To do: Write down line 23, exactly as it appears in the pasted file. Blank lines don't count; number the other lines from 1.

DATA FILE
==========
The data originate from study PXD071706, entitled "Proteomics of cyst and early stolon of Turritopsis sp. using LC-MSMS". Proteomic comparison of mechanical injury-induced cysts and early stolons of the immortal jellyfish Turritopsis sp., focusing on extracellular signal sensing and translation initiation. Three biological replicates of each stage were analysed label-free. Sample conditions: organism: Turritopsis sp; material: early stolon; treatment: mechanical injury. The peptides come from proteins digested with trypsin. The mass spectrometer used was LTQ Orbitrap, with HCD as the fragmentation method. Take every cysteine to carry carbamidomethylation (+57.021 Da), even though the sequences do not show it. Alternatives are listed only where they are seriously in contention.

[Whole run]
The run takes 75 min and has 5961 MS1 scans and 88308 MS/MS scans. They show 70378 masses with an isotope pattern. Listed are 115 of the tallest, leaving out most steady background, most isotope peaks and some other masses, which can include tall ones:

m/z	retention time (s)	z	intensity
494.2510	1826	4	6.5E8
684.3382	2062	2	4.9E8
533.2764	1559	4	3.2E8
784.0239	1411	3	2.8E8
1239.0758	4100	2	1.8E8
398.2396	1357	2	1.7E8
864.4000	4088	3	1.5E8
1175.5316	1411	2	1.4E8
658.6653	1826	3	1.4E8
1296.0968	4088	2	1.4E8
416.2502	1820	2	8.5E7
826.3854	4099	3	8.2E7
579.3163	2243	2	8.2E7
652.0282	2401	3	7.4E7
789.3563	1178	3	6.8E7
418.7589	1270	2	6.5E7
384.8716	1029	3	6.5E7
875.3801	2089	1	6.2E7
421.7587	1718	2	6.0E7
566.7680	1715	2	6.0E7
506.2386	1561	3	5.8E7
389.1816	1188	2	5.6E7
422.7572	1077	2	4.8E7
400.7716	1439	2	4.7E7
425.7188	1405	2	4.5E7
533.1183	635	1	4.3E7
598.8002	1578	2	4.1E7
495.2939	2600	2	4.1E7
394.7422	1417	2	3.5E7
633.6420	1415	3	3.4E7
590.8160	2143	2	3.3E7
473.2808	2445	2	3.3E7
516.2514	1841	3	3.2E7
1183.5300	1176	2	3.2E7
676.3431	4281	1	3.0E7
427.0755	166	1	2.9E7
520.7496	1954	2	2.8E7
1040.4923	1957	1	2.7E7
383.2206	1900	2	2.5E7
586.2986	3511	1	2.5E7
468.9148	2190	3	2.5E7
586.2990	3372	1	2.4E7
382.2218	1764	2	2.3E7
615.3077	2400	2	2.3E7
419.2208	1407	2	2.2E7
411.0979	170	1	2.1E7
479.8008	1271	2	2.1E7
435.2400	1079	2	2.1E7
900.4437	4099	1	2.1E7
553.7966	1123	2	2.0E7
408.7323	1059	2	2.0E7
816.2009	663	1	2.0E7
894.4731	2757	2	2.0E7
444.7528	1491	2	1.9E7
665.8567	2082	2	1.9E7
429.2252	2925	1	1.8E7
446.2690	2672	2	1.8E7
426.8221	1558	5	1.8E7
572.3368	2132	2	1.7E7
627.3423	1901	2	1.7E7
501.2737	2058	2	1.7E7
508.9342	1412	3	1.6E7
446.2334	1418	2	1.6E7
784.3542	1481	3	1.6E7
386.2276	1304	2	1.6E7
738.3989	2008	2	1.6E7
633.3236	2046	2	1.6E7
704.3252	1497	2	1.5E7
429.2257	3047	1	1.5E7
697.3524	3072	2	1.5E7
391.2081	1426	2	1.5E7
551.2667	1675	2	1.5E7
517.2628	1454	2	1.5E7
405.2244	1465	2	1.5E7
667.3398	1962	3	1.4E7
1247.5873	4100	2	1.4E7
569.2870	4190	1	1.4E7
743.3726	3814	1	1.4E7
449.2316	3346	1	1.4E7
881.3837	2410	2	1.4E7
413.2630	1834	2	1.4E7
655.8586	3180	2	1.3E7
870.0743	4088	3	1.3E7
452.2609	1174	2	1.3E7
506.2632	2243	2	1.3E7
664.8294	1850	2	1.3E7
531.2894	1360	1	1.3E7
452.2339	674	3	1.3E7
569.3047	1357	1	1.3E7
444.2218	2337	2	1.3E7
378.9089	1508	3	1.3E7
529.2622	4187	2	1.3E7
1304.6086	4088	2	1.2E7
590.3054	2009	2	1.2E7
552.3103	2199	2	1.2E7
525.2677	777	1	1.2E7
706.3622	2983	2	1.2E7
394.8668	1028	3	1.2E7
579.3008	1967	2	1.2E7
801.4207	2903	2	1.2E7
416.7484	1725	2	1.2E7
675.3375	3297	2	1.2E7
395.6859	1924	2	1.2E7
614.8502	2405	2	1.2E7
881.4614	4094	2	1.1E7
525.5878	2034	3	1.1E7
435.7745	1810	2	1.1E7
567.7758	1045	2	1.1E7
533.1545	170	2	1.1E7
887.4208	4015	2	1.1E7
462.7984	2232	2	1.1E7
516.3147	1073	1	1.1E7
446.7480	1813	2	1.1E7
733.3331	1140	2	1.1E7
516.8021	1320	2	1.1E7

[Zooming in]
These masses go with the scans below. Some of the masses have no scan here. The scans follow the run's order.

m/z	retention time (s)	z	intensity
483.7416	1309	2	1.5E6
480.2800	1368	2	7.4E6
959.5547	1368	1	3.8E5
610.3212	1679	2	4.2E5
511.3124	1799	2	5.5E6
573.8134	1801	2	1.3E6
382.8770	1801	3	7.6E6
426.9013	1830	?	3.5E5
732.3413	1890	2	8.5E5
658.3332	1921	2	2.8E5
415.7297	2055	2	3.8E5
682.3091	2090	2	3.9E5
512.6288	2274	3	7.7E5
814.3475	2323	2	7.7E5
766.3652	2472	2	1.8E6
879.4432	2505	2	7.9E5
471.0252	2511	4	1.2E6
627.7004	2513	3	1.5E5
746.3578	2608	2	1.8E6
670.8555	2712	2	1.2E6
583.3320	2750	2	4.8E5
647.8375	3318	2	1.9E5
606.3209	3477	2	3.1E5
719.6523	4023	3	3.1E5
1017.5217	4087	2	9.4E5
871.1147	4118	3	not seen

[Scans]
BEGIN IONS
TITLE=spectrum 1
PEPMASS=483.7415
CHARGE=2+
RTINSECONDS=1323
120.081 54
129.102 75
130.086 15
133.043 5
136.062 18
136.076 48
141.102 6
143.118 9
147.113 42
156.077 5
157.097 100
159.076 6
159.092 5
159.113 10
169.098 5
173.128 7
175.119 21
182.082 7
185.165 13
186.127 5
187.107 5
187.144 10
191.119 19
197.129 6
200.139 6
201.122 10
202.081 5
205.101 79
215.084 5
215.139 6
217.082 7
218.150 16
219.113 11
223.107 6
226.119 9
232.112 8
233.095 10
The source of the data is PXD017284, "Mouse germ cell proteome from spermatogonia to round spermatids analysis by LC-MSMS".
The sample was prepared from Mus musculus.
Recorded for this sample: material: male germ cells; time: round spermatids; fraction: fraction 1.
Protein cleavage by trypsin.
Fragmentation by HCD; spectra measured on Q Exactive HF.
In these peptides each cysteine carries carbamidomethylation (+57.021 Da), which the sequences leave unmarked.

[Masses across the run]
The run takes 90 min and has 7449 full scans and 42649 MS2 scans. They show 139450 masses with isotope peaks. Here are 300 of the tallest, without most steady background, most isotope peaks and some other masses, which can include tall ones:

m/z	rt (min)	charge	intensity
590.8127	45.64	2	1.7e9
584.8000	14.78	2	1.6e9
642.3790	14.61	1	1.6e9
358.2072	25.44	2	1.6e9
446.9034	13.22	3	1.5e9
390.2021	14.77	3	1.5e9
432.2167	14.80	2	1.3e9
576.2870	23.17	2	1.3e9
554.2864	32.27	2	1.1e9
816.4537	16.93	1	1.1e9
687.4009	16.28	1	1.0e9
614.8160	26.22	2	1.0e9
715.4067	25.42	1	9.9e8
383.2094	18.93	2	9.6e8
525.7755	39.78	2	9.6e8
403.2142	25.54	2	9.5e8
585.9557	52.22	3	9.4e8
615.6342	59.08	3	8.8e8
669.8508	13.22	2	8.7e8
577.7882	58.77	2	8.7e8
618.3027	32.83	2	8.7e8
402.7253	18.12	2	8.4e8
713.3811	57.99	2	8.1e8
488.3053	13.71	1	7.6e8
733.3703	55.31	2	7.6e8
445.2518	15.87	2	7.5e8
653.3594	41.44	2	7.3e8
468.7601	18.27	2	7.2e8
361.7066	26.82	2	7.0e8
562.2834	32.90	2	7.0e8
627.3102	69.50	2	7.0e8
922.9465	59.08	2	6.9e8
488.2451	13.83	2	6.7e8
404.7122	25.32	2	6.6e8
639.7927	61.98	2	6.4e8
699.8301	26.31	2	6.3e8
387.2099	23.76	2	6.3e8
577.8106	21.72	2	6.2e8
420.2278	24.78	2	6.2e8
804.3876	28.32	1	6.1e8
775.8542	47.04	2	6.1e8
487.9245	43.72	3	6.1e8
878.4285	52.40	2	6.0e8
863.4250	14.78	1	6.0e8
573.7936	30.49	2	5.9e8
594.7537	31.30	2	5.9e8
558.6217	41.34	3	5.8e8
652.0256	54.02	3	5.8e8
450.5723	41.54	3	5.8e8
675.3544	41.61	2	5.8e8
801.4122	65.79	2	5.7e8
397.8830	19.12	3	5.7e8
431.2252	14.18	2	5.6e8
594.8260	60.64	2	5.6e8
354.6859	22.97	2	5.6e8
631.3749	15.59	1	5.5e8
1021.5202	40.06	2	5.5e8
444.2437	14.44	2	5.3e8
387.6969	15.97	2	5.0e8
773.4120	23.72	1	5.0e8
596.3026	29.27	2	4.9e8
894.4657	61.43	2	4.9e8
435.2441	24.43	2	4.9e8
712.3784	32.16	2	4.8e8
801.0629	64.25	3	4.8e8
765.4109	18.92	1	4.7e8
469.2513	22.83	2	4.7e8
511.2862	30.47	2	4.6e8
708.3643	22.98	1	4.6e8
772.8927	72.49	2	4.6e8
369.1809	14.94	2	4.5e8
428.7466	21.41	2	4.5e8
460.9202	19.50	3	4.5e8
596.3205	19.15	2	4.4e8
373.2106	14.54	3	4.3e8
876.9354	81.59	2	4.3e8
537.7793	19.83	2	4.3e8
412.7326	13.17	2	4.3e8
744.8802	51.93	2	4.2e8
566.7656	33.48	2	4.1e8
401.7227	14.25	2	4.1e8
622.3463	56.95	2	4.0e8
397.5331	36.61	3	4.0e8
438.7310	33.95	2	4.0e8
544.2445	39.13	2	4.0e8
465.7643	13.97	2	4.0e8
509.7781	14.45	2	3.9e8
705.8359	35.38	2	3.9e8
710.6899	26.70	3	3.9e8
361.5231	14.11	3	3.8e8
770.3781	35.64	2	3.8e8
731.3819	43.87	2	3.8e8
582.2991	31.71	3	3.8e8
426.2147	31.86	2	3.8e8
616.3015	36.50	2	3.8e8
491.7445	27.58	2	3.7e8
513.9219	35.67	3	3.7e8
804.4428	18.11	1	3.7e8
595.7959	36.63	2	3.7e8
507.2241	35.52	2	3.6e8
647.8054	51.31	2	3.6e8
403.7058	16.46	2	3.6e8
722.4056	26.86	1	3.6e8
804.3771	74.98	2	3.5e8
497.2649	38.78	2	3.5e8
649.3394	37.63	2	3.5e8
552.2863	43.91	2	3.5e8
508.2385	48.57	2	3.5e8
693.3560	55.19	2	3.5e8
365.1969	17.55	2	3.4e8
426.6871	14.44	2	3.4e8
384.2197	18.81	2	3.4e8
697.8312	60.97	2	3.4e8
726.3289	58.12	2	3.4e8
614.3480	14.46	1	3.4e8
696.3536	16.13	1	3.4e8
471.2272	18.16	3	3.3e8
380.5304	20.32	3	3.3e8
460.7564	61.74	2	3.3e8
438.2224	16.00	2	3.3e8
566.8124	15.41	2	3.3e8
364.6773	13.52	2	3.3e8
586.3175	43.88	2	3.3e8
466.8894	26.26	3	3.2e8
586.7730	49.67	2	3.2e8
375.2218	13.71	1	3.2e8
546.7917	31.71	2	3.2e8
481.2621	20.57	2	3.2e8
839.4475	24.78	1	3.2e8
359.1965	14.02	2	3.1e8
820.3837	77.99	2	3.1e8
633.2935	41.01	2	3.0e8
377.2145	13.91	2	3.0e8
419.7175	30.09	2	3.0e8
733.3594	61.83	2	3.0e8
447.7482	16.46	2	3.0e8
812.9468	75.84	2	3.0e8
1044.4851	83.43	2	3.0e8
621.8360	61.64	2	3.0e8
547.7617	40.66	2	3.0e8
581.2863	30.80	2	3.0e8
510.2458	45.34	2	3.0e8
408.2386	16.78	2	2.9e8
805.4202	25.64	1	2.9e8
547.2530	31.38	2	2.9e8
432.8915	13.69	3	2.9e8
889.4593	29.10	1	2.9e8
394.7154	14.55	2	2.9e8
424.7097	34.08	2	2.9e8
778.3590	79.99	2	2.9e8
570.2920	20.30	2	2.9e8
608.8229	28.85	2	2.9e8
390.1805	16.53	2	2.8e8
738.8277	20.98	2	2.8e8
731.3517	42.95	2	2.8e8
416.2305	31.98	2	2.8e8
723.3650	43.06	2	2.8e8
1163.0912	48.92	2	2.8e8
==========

421.7587	1718	2	6.0E7